The BMJ has recently come up with a load of awards in categories from 'Best Research Paper' to 'Excellence in Learning and Education', the full list of nominations can be viewed here. There are some very worthy nominations there, for example Ben Goldacre in the snazzily named category 'Health Communicator of the year'. However there are unsurprisingly some rather pathetic nominations that seem to have been done in a rather typical 'politically pleasing' manner. The nomination for the Hospital at Night team beggars belief and is factually incorrect for starters:
"Hospital at Night team: Skills for Health - Workforce Projects Team
The Hospital at Night (HaN) programme is a clinically driven and patient focused change programme which uses both a multiprofessional and multi-speciality approach to delivering care at night and out of hours. The programme enhances patient safety and outcomes and supports medical training and service delivery. The benefits of utilising HaN to training are:
- Exposure to the key management skills for early detection, management and support for acutely ill patients out of hours in a multiprofessional approach
- Enhanced utilisation of team competences
- Escalation of clinical issues with supervision and support from senior clinical staff
- Develops the capacity to deliver the junior doctor foundation programme curriculum.
They have conducted a comprehensive analysis of this project."
Interestingly the problems associated with the low staffing levels at night times in hospitals are not the fault of Hospital at Night (HaN), they are the fault of shift working and the EWTD which have resulted in hospitals being left dangerously short staffed with a real lack of continuity of care for patients. HaN is the government spin being used to paper over these gaping cracks.
HaN claimed it improved patients outcomes when it was first introduced, despite having no evidence that it did, it even wrote in big letters on its website 'better care'. Even recently the evidence on outcomes that it has is scanty at best and this evidence appears to have been misrepresented rather cynically by the HaN team.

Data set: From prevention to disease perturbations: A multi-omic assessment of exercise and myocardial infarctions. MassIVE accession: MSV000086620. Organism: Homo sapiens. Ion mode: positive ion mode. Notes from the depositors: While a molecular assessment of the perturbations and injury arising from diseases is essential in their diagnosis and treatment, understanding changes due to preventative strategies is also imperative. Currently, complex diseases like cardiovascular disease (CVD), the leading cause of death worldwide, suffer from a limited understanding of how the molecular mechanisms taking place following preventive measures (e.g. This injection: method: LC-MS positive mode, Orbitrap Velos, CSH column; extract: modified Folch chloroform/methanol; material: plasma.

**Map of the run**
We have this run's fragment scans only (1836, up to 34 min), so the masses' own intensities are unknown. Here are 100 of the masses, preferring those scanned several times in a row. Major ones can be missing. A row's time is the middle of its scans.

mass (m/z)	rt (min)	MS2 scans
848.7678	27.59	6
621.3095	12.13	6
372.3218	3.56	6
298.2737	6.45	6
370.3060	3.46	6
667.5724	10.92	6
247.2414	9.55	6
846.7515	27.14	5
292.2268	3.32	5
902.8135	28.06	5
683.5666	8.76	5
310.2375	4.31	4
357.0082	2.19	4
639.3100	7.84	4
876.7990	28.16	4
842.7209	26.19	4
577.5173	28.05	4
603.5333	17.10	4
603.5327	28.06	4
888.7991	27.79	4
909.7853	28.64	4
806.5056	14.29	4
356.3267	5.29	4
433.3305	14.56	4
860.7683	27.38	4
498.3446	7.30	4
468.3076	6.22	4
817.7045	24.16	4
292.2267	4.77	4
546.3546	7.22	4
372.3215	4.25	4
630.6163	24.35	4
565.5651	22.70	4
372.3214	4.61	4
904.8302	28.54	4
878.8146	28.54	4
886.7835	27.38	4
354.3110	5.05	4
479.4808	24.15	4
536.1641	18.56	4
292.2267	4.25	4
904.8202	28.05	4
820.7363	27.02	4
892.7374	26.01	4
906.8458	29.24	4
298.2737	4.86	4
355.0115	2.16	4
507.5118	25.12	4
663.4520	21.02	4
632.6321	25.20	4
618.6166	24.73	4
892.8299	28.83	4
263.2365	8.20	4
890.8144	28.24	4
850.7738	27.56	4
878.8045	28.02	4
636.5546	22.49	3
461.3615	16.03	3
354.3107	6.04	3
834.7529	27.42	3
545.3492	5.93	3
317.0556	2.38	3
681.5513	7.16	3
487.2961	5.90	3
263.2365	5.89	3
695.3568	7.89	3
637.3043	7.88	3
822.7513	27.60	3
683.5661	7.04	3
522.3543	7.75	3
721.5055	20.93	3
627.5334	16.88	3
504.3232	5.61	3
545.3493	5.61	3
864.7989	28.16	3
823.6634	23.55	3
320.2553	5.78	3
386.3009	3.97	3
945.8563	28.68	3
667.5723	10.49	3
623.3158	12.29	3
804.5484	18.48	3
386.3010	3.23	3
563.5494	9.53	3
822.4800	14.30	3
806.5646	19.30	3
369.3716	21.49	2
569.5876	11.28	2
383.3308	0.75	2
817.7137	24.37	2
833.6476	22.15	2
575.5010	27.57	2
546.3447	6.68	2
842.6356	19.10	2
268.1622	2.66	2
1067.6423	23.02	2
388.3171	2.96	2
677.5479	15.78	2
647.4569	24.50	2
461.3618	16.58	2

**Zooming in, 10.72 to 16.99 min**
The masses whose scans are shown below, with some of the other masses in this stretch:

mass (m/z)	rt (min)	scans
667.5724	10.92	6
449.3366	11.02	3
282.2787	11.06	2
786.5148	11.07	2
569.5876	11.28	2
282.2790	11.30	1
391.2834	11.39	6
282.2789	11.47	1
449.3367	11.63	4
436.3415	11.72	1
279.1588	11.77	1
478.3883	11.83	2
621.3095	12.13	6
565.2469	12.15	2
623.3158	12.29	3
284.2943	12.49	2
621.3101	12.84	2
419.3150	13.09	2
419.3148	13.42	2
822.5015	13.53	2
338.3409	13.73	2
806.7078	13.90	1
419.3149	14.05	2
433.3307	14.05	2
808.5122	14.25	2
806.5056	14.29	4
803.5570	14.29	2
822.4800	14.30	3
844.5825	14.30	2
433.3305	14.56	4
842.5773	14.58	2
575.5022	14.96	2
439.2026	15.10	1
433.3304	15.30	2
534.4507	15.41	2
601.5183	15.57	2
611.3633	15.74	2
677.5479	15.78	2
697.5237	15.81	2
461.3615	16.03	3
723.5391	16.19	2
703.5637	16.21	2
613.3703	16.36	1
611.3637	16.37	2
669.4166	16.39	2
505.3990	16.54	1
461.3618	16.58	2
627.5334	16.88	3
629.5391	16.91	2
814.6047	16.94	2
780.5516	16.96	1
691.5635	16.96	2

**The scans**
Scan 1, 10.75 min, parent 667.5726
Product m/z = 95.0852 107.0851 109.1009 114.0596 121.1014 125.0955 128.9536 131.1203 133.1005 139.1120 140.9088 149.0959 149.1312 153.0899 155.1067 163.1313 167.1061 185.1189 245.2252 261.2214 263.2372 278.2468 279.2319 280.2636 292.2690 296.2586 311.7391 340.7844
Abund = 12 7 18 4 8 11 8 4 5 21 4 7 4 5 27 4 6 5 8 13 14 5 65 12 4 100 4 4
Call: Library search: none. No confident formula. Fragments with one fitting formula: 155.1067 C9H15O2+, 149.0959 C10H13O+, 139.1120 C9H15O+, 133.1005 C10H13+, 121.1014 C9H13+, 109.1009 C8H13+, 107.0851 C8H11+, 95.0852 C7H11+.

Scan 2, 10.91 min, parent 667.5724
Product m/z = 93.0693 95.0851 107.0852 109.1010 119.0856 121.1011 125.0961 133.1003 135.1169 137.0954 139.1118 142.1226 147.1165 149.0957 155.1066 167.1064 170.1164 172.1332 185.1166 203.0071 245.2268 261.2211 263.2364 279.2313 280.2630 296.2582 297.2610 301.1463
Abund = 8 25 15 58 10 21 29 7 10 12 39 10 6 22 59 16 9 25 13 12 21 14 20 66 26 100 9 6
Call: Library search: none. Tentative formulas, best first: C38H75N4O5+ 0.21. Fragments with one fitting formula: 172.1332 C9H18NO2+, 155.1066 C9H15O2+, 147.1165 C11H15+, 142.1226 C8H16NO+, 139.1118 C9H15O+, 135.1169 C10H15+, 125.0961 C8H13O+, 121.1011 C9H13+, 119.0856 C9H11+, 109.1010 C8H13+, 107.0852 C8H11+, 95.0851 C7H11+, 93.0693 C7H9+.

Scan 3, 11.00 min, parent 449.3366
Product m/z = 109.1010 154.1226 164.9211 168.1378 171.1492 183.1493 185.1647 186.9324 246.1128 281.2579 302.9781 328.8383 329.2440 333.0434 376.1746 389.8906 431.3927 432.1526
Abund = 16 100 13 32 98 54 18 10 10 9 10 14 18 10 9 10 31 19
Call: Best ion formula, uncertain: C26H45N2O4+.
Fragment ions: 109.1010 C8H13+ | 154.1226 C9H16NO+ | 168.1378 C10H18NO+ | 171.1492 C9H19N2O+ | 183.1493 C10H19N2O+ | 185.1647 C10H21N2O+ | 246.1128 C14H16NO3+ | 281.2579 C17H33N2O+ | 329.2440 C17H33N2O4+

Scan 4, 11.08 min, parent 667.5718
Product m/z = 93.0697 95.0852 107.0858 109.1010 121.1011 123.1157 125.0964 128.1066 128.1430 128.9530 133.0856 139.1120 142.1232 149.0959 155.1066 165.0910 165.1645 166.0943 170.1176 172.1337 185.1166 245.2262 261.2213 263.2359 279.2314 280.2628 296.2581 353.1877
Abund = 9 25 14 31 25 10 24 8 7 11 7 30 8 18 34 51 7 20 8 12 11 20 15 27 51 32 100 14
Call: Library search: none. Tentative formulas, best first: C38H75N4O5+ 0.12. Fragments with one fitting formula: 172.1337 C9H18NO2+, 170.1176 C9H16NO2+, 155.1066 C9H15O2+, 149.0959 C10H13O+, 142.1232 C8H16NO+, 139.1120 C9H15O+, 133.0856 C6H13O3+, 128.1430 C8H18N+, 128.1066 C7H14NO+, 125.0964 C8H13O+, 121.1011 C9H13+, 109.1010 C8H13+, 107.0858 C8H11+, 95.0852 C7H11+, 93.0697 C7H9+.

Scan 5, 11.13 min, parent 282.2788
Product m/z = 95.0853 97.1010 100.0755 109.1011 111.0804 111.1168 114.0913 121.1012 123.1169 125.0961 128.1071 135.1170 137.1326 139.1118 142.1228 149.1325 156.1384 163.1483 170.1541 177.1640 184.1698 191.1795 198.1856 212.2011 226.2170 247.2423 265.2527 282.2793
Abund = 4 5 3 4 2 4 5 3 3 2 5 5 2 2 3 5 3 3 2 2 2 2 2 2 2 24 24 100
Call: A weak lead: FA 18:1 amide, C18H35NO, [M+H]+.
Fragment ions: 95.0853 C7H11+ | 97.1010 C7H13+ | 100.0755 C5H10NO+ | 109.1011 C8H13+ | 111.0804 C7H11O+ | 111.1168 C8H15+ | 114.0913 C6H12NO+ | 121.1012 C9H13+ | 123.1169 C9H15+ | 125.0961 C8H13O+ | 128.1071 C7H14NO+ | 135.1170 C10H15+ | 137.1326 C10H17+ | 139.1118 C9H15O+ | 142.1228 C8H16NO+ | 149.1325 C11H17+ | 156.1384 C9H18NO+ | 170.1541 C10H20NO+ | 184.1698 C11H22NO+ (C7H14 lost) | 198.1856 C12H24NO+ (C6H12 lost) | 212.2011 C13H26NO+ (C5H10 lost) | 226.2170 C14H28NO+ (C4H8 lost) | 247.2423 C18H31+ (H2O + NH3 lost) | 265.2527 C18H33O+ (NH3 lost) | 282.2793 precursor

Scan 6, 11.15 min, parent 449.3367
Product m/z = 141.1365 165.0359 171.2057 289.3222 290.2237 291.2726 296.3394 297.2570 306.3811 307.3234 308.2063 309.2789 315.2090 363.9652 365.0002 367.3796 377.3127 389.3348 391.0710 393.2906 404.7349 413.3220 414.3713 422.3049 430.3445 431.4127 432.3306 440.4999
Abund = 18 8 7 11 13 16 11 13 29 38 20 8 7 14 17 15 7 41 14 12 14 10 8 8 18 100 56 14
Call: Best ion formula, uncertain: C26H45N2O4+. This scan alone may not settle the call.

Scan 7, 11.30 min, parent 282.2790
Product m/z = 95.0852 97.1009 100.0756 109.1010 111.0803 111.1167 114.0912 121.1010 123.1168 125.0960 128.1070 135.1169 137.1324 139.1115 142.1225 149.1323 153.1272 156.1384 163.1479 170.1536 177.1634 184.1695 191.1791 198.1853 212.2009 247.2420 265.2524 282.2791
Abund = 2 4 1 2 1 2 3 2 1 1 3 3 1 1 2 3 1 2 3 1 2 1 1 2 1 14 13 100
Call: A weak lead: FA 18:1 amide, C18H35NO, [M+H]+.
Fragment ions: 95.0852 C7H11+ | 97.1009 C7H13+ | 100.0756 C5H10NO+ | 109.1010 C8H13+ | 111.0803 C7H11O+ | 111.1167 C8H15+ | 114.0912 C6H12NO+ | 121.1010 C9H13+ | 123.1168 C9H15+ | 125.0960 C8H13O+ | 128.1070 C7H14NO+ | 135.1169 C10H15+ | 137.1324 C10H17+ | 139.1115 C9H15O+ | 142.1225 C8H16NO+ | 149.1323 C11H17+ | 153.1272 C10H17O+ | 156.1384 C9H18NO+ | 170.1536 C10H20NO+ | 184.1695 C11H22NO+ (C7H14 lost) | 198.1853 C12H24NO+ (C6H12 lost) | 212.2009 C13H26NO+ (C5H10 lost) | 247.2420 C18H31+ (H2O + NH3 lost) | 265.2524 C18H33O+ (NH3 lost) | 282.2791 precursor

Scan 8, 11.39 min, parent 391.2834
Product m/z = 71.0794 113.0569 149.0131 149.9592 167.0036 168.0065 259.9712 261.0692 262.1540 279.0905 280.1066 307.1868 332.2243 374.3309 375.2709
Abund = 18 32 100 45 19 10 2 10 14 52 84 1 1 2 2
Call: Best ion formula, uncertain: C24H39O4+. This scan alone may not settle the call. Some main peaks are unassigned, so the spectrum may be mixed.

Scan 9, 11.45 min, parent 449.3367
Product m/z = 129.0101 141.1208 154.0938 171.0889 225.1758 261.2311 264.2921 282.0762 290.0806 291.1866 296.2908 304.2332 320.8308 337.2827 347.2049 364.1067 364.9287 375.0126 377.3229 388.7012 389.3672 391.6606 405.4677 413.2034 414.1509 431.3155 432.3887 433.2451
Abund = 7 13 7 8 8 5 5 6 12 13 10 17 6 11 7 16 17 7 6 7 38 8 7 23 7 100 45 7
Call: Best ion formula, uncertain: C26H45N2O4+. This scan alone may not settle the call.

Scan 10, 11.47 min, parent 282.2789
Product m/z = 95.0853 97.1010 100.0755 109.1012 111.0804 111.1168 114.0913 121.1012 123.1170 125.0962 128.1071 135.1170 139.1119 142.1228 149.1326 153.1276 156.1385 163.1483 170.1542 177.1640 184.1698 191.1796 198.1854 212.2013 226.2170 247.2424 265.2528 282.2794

The only report that has measured patient outcomes following HaN introduction is methodologically flawed and shows no results to back up the HaN teams claims, there were no statistically proven improvements following HaN's introduction. In fact there was an increase in 'the actual number of deaths' following HaN, however this is written off as being because of increased patient numbers, there are other explanations that they have not considered however.
The spin from the BMJ and the HaN makes it appear that all is wonderful thanks to the HaN scheme, despite the lack of any decent evidence to back these claims up, at best HaN has made no difference to outcomes or safety. Anecdotally if you speak to any doctors on the ground you will hear horror stories of nurses being empowered beyond their means, staffing levels that are dangerously low, doctors working outside their areas of expertise due to this short staffing and patients dying as a result of all this.
It's great that the BMJ are recognising these achievements of the HaN team, it speaks volumes for the way in which statistically insignificant evidence published on a government website can be spun in such a dishonest and irresponsible manner. Well done HaN team, I hope you're proud.